If you want to see a few places, you should spread this out over at least a week. If you prefer relaxed travelling and don’t want to drive so much per day or are travelling in winter, you should plan a minimum of two weeks.

Iceland: are there any big cities?

Iceland is not particularly urban. The city sizes in particular differ from what you are probably used to. Reykjavík, the northernmost capital in the world, has a population of just 140,000, the same as a small city in the UK. Kópavogur takes second place with a population of around 36,000, after which the numbers decrease rapidly.

But even if Reykjavík is not as big as the European metropolises of London or Paris, for example, there is plenty to see in the cultural centre of the island. Museums, typical Icelandic specialities, the Icelandic art and music scene and even a lively nightlife can be found here.

Is it safe to travel around Iceland by car in winter?

Iceland Winter
Iceland in Winter

If you want to see the Northern Lights, you should opt for a tour of Iceland in winter. However, you should only do this by car if you already have driving experience on snow-covered roads.

We recommend to avoid more remote areas in winter, as it can quickly become dangerous if you are not familiar with the area and the weather in the region.

However, if you stay on the ring road, there is nothing wrong with travelling in winter if you have driving experience and the necessary equipment. Camping in winter is not advisable unless you are very experienced in camping with extreme conditions.

Stopping off at inns or day trips from your accommodation offer you a safer way to marvel at the Northern Lights.

Rental car or take your own car for a tour of Iceland?

If you want to bring your own vehicle, that’s possible. To do this, take the ferry from Hirtshals, which reaches Iceland within three days with a stopover on the Faroe Islands. However, this tends to be more expensive than the combination of flight and hire car.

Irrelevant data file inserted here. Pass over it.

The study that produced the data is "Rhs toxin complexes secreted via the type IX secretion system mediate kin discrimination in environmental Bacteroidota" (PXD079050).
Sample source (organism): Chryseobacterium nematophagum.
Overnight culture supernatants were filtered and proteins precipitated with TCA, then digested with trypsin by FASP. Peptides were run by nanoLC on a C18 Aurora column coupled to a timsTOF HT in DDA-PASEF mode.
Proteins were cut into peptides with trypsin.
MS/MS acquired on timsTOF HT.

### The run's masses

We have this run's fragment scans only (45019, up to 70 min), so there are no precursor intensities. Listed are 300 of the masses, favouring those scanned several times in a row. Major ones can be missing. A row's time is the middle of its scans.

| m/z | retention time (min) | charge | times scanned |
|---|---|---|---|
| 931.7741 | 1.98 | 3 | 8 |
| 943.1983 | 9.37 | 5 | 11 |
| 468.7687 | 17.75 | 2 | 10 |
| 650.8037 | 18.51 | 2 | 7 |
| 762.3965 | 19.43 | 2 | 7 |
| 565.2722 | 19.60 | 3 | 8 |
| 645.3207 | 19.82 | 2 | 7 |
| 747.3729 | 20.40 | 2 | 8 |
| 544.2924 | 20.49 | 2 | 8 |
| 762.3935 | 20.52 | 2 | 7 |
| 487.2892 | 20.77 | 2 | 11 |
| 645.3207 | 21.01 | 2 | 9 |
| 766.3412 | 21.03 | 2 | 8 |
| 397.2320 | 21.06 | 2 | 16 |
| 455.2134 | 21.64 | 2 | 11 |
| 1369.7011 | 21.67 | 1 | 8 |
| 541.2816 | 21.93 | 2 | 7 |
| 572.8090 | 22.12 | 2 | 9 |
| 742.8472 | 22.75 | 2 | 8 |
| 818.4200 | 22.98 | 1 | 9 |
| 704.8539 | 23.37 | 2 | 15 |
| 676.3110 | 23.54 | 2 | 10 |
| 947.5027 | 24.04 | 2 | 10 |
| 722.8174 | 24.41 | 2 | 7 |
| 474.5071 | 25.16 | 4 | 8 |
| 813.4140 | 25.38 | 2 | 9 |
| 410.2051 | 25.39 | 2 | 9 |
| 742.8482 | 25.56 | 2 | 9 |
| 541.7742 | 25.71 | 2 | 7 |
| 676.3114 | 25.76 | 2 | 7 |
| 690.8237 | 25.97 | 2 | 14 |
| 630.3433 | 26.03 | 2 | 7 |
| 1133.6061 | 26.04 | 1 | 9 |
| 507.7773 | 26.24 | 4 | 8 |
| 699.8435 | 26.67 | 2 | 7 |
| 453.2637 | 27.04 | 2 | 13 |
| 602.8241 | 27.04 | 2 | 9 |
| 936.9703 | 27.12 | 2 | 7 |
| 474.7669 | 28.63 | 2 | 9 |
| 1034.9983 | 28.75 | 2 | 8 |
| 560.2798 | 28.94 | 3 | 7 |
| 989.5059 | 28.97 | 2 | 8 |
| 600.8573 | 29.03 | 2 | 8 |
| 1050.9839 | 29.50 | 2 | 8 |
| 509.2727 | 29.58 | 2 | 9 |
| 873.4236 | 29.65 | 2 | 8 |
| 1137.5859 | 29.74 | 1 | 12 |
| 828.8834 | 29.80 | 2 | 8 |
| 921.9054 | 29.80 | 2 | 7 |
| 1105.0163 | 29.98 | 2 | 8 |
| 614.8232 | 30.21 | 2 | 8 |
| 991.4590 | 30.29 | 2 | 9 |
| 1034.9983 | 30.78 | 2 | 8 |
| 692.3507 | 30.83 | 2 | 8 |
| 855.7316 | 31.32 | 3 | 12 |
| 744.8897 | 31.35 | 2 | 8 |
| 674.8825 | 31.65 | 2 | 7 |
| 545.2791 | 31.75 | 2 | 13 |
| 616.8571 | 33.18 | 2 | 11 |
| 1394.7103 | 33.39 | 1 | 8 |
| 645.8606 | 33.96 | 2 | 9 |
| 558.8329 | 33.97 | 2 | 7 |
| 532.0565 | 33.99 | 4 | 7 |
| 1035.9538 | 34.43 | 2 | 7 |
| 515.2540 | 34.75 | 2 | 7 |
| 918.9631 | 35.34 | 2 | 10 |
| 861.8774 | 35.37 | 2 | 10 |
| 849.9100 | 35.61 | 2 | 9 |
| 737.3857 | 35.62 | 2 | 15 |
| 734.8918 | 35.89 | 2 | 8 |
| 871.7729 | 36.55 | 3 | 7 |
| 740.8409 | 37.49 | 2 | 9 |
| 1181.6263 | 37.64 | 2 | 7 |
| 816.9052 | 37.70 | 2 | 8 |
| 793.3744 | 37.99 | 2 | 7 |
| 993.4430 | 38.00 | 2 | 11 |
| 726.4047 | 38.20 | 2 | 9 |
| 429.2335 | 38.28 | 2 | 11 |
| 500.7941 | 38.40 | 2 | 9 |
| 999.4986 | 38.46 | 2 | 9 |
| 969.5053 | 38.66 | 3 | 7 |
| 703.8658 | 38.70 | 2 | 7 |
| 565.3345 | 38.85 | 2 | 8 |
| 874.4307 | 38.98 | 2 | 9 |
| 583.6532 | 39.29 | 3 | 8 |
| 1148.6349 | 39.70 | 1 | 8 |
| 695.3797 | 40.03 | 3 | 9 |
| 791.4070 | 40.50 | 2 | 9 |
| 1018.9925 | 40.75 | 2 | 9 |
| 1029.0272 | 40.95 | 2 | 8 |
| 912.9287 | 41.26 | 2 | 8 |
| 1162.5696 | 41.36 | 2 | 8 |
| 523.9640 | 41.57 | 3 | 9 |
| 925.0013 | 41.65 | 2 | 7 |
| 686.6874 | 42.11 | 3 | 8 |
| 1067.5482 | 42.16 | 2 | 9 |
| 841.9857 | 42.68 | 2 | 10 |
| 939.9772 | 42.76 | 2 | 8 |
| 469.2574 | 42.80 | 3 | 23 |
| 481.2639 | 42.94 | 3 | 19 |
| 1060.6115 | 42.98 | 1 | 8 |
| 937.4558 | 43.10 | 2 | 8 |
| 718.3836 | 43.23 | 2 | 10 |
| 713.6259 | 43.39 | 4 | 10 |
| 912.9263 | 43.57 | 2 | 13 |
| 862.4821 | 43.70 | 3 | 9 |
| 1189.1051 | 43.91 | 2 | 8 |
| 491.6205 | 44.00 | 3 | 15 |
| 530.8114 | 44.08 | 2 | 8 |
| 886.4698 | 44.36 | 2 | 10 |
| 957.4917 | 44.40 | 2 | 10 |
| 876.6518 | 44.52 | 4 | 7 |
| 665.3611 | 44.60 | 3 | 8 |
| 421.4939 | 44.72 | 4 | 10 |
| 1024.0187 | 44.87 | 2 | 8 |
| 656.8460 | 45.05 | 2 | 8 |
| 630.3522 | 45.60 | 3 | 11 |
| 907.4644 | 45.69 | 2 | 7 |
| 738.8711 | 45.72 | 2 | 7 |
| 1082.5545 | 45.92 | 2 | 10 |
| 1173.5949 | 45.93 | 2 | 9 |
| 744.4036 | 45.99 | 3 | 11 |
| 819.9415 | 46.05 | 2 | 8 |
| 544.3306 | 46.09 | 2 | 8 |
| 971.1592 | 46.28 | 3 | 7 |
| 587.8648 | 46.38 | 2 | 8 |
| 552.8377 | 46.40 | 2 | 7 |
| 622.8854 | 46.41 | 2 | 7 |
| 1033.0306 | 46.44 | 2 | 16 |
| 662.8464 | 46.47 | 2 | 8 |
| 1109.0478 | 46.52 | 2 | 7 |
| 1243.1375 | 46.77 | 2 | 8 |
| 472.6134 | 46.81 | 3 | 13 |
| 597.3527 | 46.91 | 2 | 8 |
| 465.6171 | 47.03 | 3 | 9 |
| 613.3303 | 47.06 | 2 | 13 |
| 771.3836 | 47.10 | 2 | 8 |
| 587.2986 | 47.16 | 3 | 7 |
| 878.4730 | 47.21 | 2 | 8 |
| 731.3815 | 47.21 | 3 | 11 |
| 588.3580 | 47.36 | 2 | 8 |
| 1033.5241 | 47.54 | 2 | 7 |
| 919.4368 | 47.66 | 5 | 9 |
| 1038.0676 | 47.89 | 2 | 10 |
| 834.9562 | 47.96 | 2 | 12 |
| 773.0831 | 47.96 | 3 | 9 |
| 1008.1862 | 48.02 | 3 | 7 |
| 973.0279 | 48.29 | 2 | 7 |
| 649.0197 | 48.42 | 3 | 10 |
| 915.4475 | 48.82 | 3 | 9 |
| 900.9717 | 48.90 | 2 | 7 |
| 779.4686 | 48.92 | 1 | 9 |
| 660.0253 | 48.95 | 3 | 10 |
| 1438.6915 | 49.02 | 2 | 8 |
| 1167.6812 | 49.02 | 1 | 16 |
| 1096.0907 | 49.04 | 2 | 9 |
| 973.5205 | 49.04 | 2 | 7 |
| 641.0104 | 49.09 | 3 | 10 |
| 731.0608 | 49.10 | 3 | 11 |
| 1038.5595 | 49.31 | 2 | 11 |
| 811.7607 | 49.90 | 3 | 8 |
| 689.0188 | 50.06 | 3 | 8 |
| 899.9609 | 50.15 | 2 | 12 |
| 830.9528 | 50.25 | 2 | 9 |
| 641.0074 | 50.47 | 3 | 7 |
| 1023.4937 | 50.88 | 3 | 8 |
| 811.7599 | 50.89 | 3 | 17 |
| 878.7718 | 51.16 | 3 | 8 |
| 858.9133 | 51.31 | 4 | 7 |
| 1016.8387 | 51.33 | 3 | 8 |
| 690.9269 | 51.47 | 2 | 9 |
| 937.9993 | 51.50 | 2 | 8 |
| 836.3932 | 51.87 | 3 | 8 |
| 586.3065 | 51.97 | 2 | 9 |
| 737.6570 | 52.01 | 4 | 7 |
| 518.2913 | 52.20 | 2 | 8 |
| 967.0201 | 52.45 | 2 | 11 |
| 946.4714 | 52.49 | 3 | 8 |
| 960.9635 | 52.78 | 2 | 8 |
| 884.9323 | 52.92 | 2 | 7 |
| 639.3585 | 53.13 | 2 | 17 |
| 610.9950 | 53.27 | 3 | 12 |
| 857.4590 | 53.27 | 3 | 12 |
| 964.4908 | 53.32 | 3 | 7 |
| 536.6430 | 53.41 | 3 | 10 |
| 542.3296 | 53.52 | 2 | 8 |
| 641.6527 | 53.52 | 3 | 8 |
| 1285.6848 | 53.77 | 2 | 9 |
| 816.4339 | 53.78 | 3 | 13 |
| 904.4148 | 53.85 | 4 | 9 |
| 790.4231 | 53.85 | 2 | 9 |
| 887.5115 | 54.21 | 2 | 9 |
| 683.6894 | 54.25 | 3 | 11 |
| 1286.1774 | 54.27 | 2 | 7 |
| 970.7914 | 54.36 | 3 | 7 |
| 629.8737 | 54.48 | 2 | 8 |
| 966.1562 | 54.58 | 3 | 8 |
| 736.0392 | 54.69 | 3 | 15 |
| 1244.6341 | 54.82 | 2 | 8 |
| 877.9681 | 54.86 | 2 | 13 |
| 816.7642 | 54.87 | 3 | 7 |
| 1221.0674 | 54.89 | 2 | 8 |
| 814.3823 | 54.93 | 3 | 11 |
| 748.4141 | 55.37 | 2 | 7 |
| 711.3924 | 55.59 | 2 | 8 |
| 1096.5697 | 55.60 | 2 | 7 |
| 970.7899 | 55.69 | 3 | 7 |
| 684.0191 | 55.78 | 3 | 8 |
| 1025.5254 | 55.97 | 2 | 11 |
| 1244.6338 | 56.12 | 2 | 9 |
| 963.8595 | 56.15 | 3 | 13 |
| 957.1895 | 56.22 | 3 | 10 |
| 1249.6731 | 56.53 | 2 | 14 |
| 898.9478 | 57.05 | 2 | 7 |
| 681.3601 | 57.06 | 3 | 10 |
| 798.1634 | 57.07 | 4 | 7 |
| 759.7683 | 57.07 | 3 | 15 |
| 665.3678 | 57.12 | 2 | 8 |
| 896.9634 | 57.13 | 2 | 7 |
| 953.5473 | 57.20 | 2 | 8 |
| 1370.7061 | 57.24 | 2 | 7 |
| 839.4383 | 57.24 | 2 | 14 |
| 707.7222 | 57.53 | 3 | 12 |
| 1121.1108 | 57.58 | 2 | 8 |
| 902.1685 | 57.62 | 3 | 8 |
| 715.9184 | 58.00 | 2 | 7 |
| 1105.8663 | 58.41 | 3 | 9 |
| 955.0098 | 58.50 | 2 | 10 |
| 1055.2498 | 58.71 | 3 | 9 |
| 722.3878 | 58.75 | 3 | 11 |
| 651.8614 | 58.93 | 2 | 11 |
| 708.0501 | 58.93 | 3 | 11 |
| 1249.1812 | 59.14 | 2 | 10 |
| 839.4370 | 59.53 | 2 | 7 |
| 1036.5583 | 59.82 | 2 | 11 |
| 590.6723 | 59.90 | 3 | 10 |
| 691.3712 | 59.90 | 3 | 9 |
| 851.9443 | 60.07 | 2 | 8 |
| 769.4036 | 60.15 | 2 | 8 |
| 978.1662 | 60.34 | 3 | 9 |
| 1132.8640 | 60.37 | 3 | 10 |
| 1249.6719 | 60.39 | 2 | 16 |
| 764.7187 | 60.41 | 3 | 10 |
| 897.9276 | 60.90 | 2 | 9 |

But if you have the time, you should definitely think about it, as the ferry trip is definitely an experience in itself. And especially if you’re not travelling in peak season, it’s not as expensive as you might expect.

Of course, there is also the option of hiring a car. If you plan to be travelling mainly on paved roads such as the Ring Road and are not travelling in winter, you don’t need an off-road vehicle. Especially if your budget is not that big, it is very worthwhile to opt for a small or mid-range car.

Camping in Iceland

As far as accommodation is concerned, you basically have two options: Renting accommodation or camping. During the warmer months, many people choose to camp in a tent. Further, it is no problem to experience nature up close at one of the many idyllic campsites on the island.

If you are planning your holiday during the peak season, you should book in advance, especially at campsites along the ring road. In the low season and on more remote sites, it is usually not a problem to find accommodation spontaneously.

You should check whether the Icelandic Campingcard is worthwhile for you. It allows two adults and up to four children under the age of 16 to stay overnight at many campsites throughout Iceland.

Renting a holiday home in Iceland

The second option for accommodation during a tour of Iceland, is hotels, holiday flats and holiday homes. The first two options are more likely to be found in Reykjavík, while holiday homes and guest rooms can also be found in more rural areas.

The price level is, as in general, somewhat higher, but especially if you are usually travelling with a tent, it is likely that you will want a warm bed at some point. A change in the weather or a storm can also make sleeping outdoors uncomfortable. In such situations, a holiday home is a wonderful alternative option.

Travelling to Iceland

Ferry from Hirtshals to Seyðisfjörður

Iceland Ferry
Iceland can be reached by ferry and aeroplane.

The journey by ferry takes place from Denmark’s northernmost harbour, Hirtshals, via Tórshavn, the capital of the Faroe Islands, to the Icelandic harbour of Seyðisfjörður in the east of Iceland. During the summer season, it is possible to spend three days on the Faroe Islands before continuing the journey to Iceland.

Plane to Keflavík

Most airlines fly to Reykjavík. Keflavík Airport (pronounced Keplavik) is about three quarters of an hour by car from the Icelandic capital. You will need to allow a little more time by bus.

Travelling around Iceland by car: tips at a glance

  • The low season is quieter and cheaper.
  • Most campsites are open from June to September.
  • During the high season you should book in advance; in the low season you can usually get a pitch spontaneously.
  • Check the weather and road conditions several times a day.
  • Even on a camping holiday, be prepared to switch to permanent accommodation from time to time.
  • Take advantage of functional clothing, as the weather changes quite quickly, and do not forget to pack anything important. You will find our Iceland packing list here.